Immigration officers complain that DHS won’t let them enforce immigration laws.
By Andrew Stiles
November 1, 2013
Conservative critics of the Gang of Eight immigration bill are closely watching the House, wary of any actions that could lead to a conference committee with the Senate. Many have been critical of what they regard as House leadership’s equivocation on the issue, and now some are accusing House Republicans of failing to adequately investigate the Obama administration’s failure to enforce existing immigration law.
Chris Crane, president of the National ICE Council, the union representing more than 7,500 officers and support staff at U.S. Immigration and Customs Enforcement (ICE), is urging House lawmakers to investigate alleged abuses by the Department of Homeland Security (DHS) before introducing any immigration-reform legislation. “We are urging all lawmakers to demand an investigation of DHS before moving immigration bills,” Crane, a vocal critic of the Gang of Eight, wrote in a letter to members of Congress on Monday.
He is joined by Kenneth Palinkas, president of the union representing officers and staff of the U.S. Citizenship and Immigration Services (USCIS), who also opposes the Gang of Eight bill. “At every step, this administration places obstacles and roadblocks in front of our adjudication officers in their attempts to protect our nation’s security and the American taxpayer,” Palinkas said on October 10. He has warned that pursuing immigration reform of any kind “without first confronting the widespread abuses at USCIS would be to invite disaster.”
Both union presidents complain that neither the Gang of Eight nor President Obama has sought their input on the issue of immigration-law enforcement. Crane has been trying to secure a meeting at the White House since February.
“ICE officers are being ordered by DHS political appointees to ignore the law,” Crane wrote Monday. “Violent criminal aliens are released every day from jails back into American communities. ICE Officers face disciplinary action for engaging in routine law enforcement actions.” Last year, a group of ICE agents sued the Obama administration over its June 2012 policy directive designed to give certain illegal immigrants — so-called DREAMers, who were brought to the country as children — a reprieve from deportation efforts. The agents contend that the administration’s directive has been applied far too broadly and often forces them to release illegal immigrants arrested for violent crimes, such as assaulting an officer. In some cases, known gang members with criminal histories are let go without charge. All they have to do is claim protection under “Obama’s DREAM Act,” as some have taken to calling it.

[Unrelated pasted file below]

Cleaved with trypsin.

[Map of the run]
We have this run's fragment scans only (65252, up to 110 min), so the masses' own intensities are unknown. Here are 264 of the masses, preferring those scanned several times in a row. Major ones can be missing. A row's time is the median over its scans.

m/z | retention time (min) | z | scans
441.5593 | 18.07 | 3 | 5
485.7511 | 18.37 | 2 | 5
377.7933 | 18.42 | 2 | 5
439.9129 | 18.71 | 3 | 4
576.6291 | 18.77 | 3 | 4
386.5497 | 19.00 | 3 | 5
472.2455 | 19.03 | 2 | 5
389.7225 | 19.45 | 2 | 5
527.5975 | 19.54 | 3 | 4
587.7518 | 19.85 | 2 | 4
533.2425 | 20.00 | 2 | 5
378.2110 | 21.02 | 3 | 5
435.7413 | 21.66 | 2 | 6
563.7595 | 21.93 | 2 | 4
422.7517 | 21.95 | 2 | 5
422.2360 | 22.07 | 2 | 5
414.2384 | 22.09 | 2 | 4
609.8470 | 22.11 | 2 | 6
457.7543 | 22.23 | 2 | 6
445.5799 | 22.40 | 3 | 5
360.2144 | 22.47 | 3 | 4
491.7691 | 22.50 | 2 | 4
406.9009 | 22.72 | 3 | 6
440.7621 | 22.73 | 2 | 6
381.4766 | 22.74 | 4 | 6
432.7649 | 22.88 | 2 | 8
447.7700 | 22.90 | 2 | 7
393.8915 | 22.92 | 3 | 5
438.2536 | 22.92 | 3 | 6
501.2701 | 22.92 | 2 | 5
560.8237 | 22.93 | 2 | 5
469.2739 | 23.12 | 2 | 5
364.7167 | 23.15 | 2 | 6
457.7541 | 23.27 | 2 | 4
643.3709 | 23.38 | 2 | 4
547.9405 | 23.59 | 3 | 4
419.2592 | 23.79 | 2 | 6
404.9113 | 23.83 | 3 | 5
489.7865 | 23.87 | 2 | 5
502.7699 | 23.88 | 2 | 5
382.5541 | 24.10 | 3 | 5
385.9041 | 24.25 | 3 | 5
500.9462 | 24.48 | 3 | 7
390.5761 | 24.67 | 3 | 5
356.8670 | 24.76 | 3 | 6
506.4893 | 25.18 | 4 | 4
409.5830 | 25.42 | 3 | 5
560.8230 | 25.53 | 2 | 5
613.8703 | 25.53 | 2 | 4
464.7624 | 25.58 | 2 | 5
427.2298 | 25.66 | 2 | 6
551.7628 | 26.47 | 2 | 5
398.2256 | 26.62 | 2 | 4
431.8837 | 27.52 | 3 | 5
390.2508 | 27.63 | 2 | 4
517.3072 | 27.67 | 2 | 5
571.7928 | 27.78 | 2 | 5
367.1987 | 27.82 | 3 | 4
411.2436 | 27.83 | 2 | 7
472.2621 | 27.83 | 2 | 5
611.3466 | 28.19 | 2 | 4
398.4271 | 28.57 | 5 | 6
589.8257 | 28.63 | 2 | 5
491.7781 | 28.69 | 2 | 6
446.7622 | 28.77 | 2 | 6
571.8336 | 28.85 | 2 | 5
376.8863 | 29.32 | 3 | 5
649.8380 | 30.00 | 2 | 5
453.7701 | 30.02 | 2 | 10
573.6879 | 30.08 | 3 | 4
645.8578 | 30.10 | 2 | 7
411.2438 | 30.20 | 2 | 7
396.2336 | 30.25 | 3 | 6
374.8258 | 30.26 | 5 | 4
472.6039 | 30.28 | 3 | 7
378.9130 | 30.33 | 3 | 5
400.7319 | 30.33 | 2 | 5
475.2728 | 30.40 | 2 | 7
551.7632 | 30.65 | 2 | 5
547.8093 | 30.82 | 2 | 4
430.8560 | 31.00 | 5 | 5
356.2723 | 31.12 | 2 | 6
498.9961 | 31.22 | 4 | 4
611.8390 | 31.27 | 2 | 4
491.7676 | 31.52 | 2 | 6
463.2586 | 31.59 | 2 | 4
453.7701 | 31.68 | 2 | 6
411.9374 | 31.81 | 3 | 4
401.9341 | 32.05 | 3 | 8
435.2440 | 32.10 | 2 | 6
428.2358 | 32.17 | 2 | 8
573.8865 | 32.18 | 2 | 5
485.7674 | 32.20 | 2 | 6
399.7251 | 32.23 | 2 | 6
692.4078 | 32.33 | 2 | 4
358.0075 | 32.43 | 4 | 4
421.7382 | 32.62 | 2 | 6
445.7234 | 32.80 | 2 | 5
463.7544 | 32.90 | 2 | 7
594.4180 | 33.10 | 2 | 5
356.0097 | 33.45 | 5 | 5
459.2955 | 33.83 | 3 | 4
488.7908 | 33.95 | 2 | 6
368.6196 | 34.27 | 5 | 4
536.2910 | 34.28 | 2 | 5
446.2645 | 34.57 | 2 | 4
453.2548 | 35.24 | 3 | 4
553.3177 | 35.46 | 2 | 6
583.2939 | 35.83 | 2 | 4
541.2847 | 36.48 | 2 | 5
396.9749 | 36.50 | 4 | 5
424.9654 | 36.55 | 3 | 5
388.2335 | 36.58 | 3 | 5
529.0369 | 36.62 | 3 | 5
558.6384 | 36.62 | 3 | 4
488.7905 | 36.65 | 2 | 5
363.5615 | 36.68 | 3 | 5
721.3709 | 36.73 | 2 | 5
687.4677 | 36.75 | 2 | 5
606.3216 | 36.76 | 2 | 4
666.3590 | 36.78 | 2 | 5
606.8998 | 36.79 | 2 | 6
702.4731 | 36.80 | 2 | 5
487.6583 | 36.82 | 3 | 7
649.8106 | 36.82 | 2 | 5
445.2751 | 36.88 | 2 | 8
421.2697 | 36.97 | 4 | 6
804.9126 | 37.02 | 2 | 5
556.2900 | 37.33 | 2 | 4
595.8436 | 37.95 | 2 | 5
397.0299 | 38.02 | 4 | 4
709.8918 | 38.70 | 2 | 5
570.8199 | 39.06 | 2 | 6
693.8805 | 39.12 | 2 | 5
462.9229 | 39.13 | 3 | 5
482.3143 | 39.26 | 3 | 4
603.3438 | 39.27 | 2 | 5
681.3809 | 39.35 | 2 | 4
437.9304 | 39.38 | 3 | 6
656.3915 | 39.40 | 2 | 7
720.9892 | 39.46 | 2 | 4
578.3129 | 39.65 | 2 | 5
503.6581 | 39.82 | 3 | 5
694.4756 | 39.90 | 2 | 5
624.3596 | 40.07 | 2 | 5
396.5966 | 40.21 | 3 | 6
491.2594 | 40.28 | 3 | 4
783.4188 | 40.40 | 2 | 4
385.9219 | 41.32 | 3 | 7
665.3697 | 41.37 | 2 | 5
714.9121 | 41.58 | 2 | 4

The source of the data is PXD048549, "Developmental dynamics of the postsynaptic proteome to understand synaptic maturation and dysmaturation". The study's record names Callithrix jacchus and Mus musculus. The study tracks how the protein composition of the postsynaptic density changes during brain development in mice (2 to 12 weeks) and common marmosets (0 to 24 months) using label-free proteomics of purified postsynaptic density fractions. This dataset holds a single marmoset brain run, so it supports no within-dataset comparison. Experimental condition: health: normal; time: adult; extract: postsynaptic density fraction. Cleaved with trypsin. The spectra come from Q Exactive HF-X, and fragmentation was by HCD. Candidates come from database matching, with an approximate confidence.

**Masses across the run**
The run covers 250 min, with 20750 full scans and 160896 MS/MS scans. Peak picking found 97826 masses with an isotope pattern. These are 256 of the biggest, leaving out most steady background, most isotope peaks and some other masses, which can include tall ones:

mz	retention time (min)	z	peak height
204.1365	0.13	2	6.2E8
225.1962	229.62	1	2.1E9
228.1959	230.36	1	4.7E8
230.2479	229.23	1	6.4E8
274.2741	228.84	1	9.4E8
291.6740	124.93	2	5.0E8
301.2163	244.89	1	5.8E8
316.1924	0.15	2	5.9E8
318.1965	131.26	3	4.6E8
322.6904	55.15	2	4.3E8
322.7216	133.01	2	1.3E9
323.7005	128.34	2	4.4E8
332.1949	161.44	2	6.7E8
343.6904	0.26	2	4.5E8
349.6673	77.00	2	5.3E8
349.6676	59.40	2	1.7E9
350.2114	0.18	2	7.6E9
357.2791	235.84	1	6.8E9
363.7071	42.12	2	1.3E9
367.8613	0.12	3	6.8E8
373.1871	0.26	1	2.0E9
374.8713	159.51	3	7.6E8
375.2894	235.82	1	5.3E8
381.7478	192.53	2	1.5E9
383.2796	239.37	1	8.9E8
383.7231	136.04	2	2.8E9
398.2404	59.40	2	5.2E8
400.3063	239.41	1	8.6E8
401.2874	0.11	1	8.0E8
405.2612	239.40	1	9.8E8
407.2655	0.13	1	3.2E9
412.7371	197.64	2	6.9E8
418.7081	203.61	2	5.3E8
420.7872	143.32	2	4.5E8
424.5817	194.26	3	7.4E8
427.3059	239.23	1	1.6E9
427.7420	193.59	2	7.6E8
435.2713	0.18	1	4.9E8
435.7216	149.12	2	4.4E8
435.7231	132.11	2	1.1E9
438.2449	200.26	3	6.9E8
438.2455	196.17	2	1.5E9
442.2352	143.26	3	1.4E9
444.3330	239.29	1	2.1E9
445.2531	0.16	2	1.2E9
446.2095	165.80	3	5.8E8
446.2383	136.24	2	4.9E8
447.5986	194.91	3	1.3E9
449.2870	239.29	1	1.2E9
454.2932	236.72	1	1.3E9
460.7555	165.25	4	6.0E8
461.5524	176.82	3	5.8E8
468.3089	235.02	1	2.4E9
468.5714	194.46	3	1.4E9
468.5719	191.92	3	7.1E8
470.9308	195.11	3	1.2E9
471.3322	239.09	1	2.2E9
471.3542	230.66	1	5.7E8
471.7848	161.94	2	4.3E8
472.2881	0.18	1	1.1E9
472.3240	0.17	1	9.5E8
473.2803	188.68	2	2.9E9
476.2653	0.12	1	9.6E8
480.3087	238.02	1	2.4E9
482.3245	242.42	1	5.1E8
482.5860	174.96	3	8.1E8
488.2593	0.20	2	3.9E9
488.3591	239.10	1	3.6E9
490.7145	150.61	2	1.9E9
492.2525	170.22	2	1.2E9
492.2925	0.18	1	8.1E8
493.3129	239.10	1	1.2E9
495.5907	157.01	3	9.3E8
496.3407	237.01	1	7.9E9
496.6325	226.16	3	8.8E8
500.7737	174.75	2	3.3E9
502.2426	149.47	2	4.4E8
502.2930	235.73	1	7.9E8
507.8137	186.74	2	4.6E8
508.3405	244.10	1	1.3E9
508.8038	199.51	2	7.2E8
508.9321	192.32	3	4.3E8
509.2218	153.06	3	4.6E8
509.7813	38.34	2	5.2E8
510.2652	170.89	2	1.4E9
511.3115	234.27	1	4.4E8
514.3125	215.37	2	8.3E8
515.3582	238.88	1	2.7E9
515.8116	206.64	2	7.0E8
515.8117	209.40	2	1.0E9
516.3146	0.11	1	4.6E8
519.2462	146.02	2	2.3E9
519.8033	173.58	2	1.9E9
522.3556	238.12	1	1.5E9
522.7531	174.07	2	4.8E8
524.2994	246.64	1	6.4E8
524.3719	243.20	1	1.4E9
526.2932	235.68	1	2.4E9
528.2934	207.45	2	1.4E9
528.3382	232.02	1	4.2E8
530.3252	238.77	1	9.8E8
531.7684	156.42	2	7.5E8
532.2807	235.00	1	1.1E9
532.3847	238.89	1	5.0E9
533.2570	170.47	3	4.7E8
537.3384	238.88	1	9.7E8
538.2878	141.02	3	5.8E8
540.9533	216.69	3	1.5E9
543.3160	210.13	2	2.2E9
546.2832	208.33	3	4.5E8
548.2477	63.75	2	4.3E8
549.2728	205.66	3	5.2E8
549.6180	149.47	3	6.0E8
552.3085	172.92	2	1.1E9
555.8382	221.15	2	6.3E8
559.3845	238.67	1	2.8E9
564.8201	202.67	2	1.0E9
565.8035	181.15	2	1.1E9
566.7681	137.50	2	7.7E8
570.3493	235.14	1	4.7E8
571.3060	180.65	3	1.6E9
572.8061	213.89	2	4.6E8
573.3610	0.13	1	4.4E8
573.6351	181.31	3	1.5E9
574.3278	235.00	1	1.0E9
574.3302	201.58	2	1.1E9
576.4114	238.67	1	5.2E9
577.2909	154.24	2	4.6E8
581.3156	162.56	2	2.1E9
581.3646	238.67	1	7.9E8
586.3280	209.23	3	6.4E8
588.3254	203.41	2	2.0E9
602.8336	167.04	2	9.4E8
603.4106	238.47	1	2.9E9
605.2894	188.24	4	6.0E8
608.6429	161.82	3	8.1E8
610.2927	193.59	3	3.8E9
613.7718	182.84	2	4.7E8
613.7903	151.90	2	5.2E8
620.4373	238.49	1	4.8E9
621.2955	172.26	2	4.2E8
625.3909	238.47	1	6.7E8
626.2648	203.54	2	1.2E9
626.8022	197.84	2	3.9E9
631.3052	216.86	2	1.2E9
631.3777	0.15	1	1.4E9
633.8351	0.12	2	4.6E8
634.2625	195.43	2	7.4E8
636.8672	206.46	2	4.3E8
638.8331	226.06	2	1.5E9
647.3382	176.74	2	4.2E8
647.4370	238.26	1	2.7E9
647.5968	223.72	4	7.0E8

“This a public-safety issue,” Crane tells National Review Online. “The administration’s actions are putting the American people at risk, and I think every member of Congress should be demanding answers.” Essentially, his agents are prohibited from enforcing the law; they are “beat down and scared” and under the constant threat of retaliation from an agency (DHS) that “rules with an iron fist.” He is skeptical of any immigration-reform effort that fails to address these concerns.
Palinkas argues that USCIS, which is charged with processing immigrant applications for visas and requests for legal status, has become “an approval machine” at the administration’s behest: The approval rate of applications for legal status under the so-called “DREAM order” is almost 100 percent. Adjudicators are given “approval quotas” and discouraged from fully vetting applications, Palinkas says. Employees are forced to comply with administrative orders requiring USCIS to grant welfare benefits to immigrants who are not legally eligible to receive them.
“We’re ready and willing to meet with anyone and everyone who asks, and to help out with any investigations,” Crane says. House Republicans have held a number of hearings dealing with issues of border security and interior immigration enforcement, but none so far have specifically addressed the concerns presented by the immigration-law-enforcement community.
A senior conservative aide opposed to the Gang of Eight suggests that House leadership is reluctant to draw attention to the accusation from immigration officers out of fear that it could further complicate the politics of immigration reform, which is backed by prominent interest groups in both parties. “It’s easy to be tough when you don’t have to confront any embedded special interests,” the aide said, citing as examples Republican resolve during investigations into scandals surrounding the IRS and the Fast and Furious program. “The real question is, Are you tough when it requires you to take on the special interests in your own party?”
The “grand thinkers” in the Republican party just want to “get the immigration issue behind” them and know that the base is already on edge, the aide adds. “It would be inconvenient to explore these scandals and corrupt activities, because revealing them would require taking action to address them, and that would be an unpleasant roadblock to the swift passage of an immigration bill.”
— Andrew Stiles is a political reporter for National Review Online.